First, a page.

The reality of climate change – worldwide and in the United States – is a well-established scientific fact. The first finding in the recently released 2014 National Climate Assessment (written and reviewed by hundreds of climate experts over the past 4 years), for example, concluded: “Global climate is changing and this is apparent across the United States in a wide range of observations.”
Bars show the difference between each decade’s average temperature and the overall average for 1901 to 2000. The far right bar includes data for 2001-2012. (Source: U.S. National Climate Assessment).
Our latest survey, conducted in April 2014, found that by more than a three-to-one margin, more Americans think global warming is happening than think it is not. Currently, 64% of Americans think global is happening, a number that has been relatively stable over the past three years.
Moreover, Americans’ certainty that the Earth is warming has increased over the past three years. Currently, of those who think global warming is happening, nearly two in three (62%) say they are either extremely (30%) or very (32%) sure that it is. Three years ago, in May 2011, fewer (54%) were as sure. And over the same three-year period, those who think global warming is not happening have become substantially less sure of their position (from 52% in May 2011, to 41% today).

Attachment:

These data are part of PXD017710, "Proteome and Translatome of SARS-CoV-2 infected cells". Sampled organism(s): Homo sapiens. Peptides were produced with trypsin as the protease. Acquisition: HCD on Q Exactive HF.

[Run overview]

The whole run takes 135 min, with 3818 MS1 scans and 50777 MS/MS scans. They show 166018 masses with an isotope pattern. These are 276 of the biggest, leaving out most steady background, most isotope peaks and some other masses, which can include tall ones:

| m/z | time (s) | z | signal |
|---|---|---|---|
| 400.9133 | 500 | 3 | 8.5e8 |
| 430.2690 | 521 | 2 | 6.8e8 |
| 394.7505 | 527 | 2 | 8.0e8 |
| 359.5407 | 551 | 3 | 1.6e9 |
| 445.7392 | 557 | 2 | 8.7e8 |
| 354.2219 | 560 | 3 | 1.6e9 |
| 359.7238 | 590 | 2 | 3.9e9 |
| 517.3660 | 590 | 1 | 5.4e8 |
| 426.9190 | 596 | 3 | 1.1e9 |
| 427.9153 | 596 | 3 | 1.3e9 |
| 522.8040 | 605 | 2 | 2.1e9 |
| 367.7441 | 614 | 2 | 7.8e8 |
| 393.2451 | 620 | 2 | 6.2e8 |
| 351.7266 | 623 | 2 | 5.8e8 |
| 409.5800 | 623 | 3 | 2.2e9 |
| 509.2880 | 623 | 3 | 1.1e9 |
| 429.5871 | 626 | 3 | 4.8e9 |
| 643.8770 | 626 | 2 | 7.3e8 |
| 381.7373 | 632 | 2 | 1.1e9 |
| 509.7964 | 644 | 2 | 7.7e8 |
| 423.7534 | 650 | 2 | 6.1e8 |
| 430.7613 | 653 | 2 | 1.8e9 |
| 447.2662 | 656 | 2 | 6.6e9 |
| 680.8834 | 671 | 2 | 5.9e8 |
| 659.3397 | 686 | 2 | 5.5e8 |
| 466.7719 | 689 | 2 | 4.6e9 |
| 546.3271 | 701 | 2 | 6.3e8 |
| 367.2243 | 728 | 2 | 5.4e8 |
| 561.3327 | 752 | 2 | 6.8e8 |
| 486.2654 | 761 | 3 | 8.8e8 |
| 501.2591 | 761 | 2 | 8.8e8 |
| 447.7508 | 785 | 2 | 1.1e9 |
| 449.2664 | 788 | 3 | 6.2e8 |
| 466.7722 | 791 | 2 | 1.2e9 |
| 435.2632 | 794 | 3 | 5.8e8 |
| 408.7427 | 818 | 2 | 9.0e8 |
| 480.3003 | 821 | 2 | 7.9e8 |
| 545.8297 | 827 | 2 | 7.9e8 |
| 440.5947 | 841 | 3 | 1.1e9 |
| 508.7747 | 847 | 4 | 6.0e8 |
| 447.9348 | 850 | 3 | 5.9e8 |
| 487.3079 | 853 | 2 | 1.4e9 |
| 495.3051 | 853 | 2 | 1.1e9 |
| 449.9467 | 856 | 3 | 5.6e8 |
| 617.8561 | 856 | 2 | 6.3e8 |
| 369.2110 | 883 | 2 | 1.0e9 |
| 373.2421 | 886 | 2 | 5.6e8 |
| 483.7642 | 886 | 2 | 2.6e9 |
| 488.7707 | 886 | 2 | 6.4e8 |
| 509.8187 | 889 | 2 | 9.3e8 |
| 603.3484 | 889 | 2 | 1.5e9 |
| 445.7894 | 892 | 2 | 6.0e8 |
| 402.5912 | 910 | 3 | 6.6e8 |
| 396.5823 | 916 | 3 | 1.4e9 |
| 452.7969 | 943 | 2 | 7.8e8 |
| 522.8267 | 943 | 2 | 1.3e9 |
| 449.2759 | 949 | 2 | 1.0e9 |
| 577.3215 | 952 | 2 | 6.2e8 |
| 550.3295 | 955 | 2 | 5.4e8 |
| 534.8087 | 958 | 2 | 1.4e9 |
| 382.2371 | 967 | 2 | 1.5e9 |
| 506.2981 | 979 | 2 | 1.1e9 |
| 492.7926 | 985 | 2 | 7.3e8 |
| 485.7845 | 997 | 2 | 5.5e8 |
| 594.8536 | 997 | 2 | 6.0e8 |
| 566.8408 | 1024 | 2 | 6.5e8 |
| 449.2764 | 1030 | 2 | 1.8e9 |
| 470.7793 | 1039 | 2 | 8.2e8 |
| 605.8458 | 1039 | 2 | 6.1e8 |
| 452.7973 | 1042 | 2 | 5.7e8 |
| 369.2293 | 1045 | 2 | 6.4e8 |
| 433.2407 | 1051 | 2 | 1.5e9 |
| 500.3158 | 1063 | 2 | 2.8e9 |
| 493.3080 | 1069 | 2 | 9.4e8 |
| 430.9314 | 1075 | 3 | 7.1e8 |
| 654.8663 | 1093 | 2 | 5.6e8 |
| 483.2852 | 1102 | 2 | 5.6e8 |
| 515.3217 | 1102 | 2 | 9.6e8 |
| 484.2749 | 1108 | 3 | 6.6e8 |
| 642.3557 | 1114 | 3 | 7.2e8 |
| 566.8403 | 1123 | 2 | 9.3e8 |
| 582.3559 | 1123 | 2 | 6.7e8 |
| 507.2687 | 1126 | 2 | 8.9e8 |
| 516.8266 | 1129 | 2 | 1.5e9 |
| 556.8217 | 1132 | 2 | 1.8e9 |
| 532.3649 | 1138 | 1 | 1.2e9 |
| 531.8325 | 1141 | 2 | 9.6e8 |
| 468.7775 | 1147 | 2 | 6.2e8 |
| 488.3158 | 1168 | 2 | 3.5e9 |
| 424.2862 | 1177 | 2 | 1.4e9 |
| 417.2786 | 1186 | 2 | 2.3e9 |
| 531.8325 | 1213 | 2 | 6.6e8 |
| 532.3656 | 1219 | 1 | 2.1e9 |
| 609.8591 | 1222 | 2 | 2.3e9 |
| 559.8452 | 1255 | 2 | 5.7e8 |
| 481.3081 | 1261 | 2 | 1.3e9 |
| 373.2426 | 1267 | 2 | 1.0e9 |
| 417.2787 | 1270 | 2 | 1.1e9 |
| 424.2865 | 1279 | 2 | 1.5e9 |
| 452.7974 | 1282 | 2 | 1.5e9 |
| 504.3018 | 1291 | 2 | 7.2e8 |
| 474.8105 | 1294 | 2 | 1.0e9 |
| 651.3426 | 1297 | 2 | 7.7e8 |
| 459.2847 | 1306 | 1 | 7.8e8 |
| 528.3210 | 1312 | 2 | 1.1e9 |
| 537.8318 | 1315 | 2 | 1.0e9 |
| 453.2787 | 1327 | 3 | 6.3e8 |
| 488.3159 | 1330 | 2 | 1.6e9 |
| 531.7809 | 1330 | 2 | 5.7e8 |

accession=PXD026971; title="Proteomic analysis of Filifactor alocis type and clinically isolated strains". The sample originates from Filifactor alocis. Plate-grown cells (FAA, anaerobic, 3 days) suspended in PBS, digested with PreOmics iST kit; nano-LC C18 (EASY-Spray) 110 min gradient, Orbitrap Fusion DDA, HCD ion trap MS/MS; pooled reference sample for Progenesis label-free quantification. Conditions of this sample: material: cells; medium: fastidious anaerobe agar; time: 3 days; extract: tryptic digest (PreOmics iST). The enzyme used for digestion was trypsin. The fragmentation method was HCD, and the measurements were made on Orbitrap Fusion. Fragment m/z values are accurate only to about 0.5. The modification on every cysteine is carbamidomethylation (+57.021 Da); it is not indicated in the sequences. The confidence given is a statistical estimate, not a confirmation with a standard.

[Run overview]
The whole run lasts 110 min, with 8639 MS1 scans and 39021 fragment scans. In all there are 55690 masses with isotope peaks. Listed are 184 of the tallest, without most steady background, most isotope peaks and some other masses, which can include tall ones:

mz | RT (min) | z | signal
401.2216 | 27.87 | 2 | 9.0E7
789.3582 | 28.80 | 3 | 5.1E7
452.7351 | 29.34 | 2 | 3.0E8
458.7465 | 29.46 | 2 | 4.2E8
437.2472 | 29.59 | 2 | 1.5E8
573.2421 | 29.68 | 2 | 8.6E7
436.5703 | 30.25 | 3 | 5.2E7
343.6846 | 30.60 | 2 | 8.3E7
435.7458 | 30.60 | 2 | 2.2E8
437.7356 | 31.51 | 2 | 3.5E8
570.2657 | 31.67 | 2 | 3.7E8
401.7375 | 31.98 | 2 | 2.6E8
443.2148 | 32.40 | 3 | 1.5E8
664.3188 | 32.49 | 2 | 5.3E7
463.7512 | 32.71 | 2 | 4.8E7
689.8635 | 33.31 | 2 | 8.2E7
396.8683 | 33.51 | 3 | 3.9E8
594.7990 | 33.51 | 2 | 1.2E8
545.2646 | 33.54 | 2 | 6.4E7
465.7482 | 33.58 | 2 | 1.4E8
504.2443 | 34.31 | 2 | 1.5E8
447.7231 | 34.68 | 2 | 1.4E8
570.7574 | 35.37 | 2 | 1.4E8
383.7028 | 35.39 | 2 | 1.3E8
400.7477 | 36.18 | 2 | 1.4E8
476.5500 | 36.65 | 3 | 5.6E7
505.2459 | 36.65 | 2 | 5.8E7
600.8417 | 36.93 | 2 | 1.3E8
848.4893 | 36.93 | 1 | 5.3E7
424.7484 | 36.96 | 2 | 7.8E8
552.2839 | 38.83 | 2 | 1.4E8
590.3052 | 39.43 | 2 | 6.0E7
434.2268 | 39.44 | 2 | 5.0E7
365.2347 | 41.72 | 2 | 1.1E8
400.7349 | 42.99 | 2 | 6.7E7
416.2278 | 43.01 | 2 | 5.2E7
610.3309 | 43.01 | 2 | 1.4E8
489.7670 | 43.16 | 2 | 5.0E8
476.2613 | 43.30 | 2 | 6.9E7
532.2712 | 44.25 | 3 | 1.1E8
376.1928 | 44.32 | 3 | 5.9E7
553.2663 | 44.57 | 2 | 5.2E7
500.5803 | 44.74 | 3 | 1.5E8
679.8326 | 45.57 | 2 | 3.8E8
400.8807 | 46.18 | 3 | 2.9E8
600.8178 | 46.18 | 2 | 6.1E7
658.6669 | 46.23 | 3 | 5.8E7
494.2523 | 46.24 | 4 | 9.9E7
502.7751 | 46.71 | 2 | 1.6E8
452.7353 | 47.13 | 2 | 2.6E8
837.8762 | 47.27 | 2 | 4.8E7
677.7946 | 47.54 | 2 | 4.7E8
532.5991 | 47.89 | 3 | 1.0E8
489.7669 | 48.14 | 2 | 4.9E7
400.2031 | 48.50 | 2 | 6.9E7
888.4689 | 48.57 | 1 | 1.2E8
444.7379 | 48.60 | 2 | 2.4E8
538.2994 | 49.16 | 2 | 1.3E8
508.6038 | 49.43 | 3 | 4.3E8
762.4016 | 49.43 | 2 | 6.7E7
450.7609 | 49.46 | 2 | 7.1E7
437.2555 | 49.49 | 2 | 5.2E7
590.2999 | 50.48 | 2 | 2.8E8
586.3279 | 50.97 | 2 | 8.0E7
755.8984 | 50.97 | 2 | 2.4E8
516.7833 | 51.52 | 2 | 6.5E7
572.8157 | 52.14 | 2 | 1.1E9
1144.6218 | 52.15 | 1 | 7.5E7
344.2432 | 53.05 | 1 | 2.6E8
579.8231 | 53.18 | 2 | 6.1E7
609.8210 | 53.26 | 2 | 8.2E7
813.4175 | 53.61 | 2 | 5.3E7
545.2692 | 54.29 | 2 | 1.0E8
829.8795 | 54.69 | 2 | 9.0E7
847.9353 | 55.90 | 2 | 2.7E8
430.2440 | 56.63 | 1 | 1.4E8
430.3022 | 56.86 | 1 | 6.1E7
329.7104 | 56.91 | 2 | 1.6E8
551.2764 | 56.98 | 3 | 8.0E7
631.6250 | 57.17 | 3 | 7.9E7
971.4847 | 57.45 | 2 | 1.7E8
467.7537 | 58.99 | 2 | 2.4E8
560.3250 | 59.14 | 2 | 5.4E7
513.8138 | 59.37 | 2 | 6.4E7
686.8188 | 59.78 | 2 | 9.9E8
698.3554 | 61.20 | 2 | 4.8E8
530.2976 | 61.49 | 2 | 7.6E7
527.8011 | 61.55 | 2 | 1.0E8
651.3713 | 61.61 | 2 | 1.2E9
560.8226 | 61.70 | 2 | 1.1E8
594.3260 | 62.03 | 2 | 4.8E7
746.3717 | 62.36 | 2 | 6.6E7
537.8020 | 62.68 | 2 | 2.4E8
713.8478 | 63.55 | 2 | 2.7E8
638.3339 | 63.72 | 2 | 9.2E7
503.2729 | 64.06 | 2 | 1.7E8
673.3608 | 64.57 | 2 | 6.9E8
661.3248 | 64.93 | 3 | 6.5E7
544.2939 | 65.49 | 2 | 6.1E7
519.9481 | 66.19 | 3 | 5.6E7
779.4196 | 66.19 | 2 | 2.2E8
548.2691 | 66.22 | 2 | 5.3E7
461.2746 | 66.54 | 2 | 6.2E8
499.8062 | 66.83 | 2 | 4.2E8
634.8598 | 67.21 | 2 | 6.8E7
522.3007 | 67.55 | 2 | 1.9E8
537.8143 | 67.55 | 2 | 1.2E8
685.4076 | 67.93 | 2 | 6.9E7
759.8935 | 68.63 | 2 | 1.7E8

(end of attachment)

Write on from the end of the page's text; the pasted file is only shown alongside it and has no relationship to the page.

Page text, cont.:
These findings are particularly interesting in light of the fact that the survey was conducted shortly after much of the country experienced a particularly cold winter, including the “polar vortex”, suggesting that Americans’ growing certainty that global warming is happening was relatively unaffected by their recent experience of extreme cold weather.
These findings are all excerpted from our report, Climate Change in the American Mind, April 2014, released today. For a PDF of the full report, go here.
Stay tuned for more highlights from the report in the coming days.
This climate note is based on findings from a nationally representative survey – Climate Change in the American Mind – conducted by the Yale Project on Climate Change Communication (http://environment.yale.edu/climate-communication) and the George Mason University Center for Climate Change Communication (http://www.climatechangecommunication.org).
Interview dates: April 11 – 21, 2014. Interviews: 1,013 Adults (18+). Total average margin of error: +/- 3 percentage points at the 95% confidence level. The research was funded by the Energy Foundation, the 11th Hour Project, the Grantham Foundation, and the V.K. Rasmussen Foundation.